The Obsession with Making Writing Real

thoughts orangutan

One thing I have to make clear before I get started is that I’m not saying “realism sucks”. Every genre or style has its time and place. As much as I love fantasy, I’m open to all forms of the genre and I also adore classics/literary/contemporary fiction etc (not to mention the fact I like my historical fiction as realistic as possible). So, let’s just begin by saying yes, realism rocks just as hard as fantasy. Glad we could get that out of the way 😉

What I do mean, however, is that sometimes striving for realism takes over. While glaring errors can take you out of a story, sometimes criticism of contemporaries can get a little nitpicky (like, whether or not a particular school has a netball team or whatever). And I’ve written at length about why I’m happy to suspend my disbelief for fantasy. More recently, there’s even been a particular obsession with real experience. Which, you know, can be a problem since not every book is (or should be) an autobiography.

atticus finch quoteFor starters, writing is often about putting yourself in someone else’s shoes. That’s kind of impossible if you’re never allowed to think outside your own bubble. And while I’m not saying poach anything you like, or that everyone is capable of doing this, some people really are amazing at putting themselves in the mind’s eye of someone totally unlike them (one of the best examples being Rowling’s depiction of abuse, when, as far as I know, she hasn’t experienced this herself).

The other huge problem is how subjective this can be. While one reader might give you the go ahead, another might say you got it totally wrong. This can be even more troubling when you consider the fact that even if you have the same experience, it doesn’t mean you relate to it the same way. It’s frankly horrifying to see authors attacked for writing about their own experiences- which happened to Leigh Bardugo recently over Ninth House. I’m gonna be real: I lean heavily on my own experience in my writing, so it strikes a nerve to see people lashing out at writers over this.frieda-norris-quote-sisterhood I shouldn’t have to point this out, because it is fairly obvious, but here we go: you can’t make claims about someone’s experience without knowing the individual intimately (and even then, it’s pretty rude).  In fact, I’ve had people do the “ugh you don’t know about this, so shut up!” routine to me over things I *definitely* do know about (though, of course, they don’t know that). I’d say it’s safer not to assume you know a stranger’s life story, but that’s just me 😉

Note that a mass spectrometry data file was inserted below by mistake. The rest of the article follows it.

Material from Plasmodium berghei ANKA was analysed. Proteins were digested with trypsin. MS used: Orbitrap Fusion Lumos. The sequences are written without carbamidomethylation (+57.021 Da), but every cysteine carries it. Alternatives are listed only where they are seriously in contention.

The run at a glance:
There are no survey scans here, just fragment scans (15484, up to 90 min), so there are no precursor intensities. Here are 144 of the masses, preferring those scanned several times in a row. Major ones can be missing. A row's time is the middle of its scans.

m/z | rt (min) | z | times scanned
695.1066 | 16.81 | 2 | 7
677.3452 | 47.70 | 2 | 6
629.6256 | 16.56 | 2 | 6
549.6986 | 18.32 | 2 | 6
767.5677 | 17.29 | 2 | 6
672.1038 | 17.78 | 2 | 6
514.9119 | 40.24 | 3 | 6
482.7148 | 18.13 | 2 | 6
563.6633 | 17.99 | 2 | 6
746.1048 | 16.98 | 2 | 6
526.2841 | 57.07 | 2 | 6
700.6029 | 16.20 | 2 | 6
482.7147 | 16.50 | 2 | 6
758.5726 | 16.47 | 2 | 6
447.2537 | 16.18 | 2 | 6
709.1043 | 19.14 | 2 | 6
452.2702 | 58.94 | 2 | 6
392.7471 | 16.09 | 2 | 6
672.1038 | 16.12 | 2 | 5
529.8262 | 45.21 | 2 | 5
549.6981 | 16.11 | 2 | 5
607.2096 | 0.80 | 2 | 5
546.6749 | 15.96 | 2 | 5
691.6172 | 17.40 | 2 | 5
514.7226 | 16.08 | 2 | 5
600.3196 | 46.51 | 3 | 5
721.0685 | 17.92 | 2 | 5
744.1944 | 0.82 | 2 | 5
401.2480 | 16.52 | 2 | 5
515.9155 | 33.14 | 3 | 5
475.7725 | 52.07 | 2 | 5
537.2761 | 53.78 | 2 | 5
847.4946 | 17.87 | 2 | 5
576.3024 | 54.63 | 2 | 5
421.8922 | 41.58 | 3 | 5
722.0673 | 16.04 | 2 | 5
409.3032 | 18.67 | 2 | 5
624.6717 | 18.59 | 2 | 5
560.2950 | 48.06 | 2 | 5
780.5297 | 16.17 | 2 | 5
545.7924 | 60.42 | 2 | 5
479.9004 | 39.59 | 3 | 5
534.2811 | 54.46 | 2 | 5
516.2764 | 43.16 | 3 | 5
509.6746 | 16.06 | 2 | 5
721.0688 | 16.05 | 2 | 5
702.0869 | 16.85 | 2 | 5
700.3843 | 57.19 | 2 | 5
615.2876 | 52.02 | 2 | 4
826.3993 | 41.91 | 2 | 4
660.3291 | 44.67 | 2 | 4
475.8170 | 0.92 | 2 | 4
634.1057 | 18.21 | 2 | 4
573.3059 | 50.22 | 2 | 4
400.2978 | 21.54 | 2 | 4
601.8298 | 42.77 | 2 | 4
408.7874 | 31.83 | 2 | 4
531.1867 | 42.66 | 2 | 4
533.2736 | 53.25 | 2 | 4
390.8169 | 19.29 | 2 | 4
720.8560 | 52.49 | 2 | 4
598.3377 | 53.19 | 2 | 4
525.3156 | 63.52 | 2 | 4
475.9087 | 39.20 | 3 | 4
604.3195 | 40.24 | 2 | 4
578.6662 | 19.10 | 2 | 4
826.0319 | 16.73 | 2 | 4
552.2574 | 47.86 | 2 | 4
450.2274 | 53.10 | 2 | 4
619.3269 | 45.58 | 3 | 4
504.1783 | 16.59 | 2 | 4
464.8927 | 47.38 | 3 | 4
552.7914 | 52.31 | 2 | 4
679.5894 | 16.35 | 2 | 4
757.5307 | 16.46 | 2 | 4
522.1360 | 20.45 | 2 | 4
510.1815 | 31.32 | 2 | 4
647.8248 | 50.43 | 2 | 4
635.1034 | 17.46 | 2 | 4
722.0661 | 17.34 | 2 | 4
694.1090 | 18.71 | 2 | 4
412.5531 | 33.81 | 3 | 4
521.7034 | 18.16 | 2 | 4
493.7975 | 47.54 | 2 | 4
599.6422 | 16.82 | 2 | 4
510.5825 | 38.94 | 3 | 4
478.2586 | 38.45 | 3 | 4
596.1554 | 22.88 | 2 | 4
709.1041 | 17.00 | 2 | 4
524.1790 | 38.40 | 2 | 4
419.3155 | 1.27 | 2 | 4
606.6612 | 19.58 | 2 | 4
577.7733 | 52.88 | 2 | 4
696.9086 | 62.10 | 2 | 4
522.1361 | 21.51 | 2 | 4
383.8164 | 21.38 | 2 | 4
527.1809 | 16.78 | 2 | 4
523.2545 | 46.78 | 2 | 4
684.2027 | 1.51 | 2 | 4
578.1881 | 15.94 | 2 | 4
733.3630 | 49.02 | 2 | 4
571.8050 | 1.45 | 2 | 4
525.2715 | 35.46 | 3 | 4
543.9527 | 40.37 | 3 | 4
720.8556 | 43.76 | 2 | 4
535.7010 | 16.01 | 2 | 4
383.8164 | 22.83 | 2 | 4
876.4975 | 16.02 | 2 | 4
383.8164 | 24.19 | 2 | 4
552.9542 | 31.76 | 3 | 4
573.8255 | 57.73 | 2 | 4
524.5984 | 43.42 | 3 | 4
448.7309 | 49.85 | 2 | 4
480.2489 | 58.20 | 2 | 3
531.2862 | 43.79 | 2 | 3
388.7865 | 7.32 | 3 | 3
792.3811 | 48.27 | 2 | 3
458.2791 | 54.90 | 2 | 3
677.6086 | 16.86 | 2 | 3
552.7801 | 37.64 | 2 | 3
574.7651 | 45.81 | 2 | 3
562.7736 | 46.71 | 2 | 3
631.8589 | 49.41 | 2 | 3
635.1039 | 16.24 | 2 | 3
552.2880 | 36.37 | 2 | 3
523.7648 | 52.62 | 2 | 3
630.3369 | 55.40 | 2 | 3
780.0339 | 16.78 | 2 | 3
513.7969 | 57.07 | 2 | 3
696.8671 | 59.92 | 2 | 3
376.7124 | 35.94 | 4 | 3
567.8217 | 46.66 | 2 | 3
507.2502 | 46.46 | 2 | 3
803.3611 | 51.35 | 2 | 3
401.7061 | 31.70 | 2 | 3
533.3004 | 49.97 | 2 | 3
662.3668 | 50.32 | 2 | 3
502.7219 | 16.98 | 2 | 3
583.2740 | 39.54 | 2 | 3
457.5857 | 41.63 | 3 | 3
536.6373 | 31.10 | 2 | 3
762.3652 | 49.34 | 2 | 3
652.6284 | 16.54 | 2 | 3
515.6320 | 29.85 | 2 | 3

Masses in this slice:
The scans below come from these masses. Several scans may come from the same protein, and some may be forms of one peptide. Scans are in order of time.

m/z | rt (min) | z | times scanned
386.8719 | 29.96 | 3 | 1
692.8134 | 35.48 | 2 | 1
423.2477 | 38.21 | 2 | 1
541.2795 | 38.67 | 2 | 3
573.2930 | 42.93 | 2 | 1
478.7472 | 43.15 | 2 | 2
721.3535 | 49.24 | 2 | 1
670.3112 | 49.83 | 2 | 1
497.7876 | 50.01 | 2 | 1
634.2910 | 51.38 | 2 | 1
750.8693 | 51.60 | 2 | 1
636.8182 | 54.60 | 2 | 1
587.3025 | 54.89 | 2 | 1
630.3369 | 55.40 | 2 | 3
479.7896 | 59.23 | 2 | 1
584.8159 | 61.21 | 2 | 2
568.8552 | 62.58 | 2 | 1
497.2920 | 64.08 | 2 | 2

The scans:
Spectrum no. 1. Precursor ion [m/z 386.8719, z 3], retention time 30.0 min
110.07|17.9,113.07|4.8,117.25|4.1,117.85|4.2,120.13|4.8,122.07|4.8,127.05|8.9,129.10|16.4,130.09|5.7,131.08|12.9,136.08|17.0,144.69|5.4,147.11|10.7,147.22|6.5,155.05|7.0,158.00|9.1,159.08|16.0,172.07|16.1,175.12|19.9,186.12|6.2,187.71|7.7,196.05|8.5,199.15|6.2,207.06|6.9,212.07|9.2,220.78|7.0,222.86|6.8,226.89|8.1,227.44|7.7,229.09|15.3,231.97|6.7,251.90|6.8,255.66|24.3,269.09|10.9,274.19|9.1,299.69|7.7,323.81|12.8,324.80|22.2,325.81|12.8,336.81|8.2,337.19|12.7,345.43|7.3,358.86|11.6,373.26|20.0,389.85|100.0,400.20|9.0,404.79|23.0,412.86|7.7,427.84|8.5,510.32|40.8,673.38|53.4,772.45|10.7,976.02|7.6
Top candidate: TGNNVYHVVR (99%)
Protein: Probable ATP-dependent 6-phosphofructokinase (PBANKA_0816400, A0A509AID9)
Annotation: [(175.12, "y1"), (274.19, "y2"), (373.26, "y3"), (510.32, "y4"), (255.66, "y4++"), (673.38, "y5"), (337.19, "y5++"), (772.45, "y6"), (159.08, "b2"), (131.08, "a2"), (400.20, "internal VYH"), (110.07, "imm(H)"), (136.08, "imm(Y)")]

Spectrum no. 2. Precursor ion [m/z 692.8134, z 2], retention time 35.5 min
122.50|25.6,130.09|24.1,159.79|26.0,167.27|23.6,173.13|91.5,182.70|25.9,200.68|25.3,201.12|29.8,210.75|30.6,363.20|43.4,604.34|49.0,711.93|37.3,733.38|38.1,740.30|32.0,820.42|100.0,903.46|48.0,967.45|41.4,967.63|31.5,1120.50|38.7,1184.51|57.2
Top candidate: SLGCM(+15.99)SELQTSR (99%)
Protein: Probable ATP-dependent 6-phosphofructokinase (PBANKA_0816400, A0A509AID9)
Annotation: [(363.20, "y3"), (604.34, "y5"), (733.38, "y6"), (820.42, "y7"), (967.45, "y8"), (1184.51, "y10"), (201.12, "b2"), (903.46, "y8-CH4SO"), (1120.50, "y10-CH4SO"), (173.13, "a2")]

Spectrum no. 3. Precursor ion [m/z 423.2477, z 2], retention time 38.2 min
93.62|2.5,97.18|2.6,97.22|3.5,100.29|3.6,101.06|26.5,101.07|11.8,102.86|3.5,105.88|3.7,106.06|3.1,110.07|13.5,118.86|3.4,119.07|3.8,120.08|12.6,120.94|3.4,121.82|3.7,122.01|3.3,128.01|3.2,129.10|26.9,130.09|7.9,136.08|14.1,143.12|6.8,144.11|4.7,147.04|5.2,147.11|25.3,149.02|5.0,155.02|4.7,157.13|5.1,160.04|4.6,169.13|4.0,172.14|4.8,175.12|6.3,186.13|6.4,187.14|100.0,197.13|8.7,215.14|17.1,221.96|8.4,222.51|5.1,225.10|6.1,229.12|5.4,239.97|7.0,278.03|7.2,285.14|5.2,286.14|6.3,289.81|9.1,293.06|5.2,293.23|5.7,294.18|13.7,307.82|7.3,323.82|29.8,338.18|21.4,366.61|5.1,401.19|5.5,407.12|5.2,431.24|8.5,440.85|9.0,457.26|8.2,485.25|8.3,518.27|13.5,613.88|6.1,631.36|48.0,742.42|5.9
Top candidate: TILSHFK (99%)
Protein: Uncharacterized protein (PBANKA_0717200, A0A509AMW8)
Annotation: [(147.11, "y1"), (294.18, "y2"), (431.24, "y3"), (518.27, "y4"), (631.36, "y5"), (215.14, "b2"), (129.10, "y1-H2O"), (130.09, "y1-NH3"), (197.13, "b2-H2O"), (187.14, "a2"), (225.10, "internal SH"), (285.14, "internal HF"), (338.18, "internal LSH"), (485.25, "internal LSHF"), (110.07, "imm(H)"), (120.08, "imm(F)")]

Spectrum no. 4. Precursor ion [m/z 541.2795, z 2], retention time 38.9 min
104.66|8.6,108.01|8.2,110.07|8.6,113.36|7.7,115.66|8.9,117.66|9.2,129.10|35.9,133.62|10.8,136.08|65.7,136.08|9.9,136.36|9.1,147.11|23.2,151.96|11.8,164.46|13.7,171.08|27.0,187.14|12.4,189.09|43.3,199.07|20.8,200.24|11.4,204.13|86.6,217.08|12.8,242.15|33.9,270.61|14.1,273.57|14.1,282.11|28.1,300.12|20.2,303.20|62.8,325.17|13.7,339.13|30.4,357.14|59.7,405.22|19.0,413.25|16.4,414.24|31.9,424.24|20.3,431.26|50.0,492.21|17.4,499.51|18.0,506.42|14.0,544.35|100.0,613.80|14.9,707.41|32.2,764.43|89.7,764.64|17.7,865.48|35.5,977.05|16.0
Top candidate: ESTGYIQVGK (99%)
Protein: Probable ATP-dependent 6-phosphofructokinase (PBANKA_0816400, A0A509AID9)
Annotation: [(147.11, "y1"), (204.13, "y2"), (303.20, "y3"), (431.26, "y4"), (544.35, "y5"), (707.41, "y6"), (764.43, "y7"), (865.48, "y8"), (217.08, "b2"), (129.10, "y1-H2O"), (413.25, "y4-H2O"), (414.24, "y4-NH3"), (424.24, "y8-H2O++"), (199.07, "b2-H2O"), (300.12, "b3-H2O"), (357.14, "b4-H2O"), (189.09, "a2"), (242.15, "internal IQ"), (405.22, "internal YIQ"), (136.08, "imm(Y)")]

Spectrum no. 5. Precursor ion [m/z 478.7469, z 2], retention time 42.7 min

What’s more, even if I’ve been critical of a book for being unrelatable, I find it really helpful to hear why other people got something out of it. Not everything can be relatable for everybody– so it’s cool if you disagree with me on something. It gives me a chance to hear another perspective.

Plus, a huge amount of this simply comes down to personal taste. That’s what I tried to get across when I wrote the post “Don’t Write X”- it’s just not possible to appeal to everyone- and that’s okay! I can accept, for instance, that some readers are into fantasy for the world building and complex systems- ergo hyper-realism is important to them. Just because it isn’t the case for me, doesn’t mean I get to rain on their parade and decide all books should be super fantastical. There’s room for both hard and soft magic systems! Similarly, I’ve heard one writer say they find it pulls them out of a contemporary if the names don’t match up to modern trends… whereas I’m all for the quirky names! Barring huge illogical inconsistencies and glaring errors, these things will always be hit or miss. It’s about finding the right readers for a particular book.

For me, books aren’t all about how precise they are; they’re about the endless possibilities they contain. And so I’m not going to obsess over the realism (especially cos even complex magic systems basically come down to *because magic* anyway 😉).

because magic.gif

So, what do you think? Is realism the be-all and end-all for you? If not, where do you draw the line? Let me know in the comments!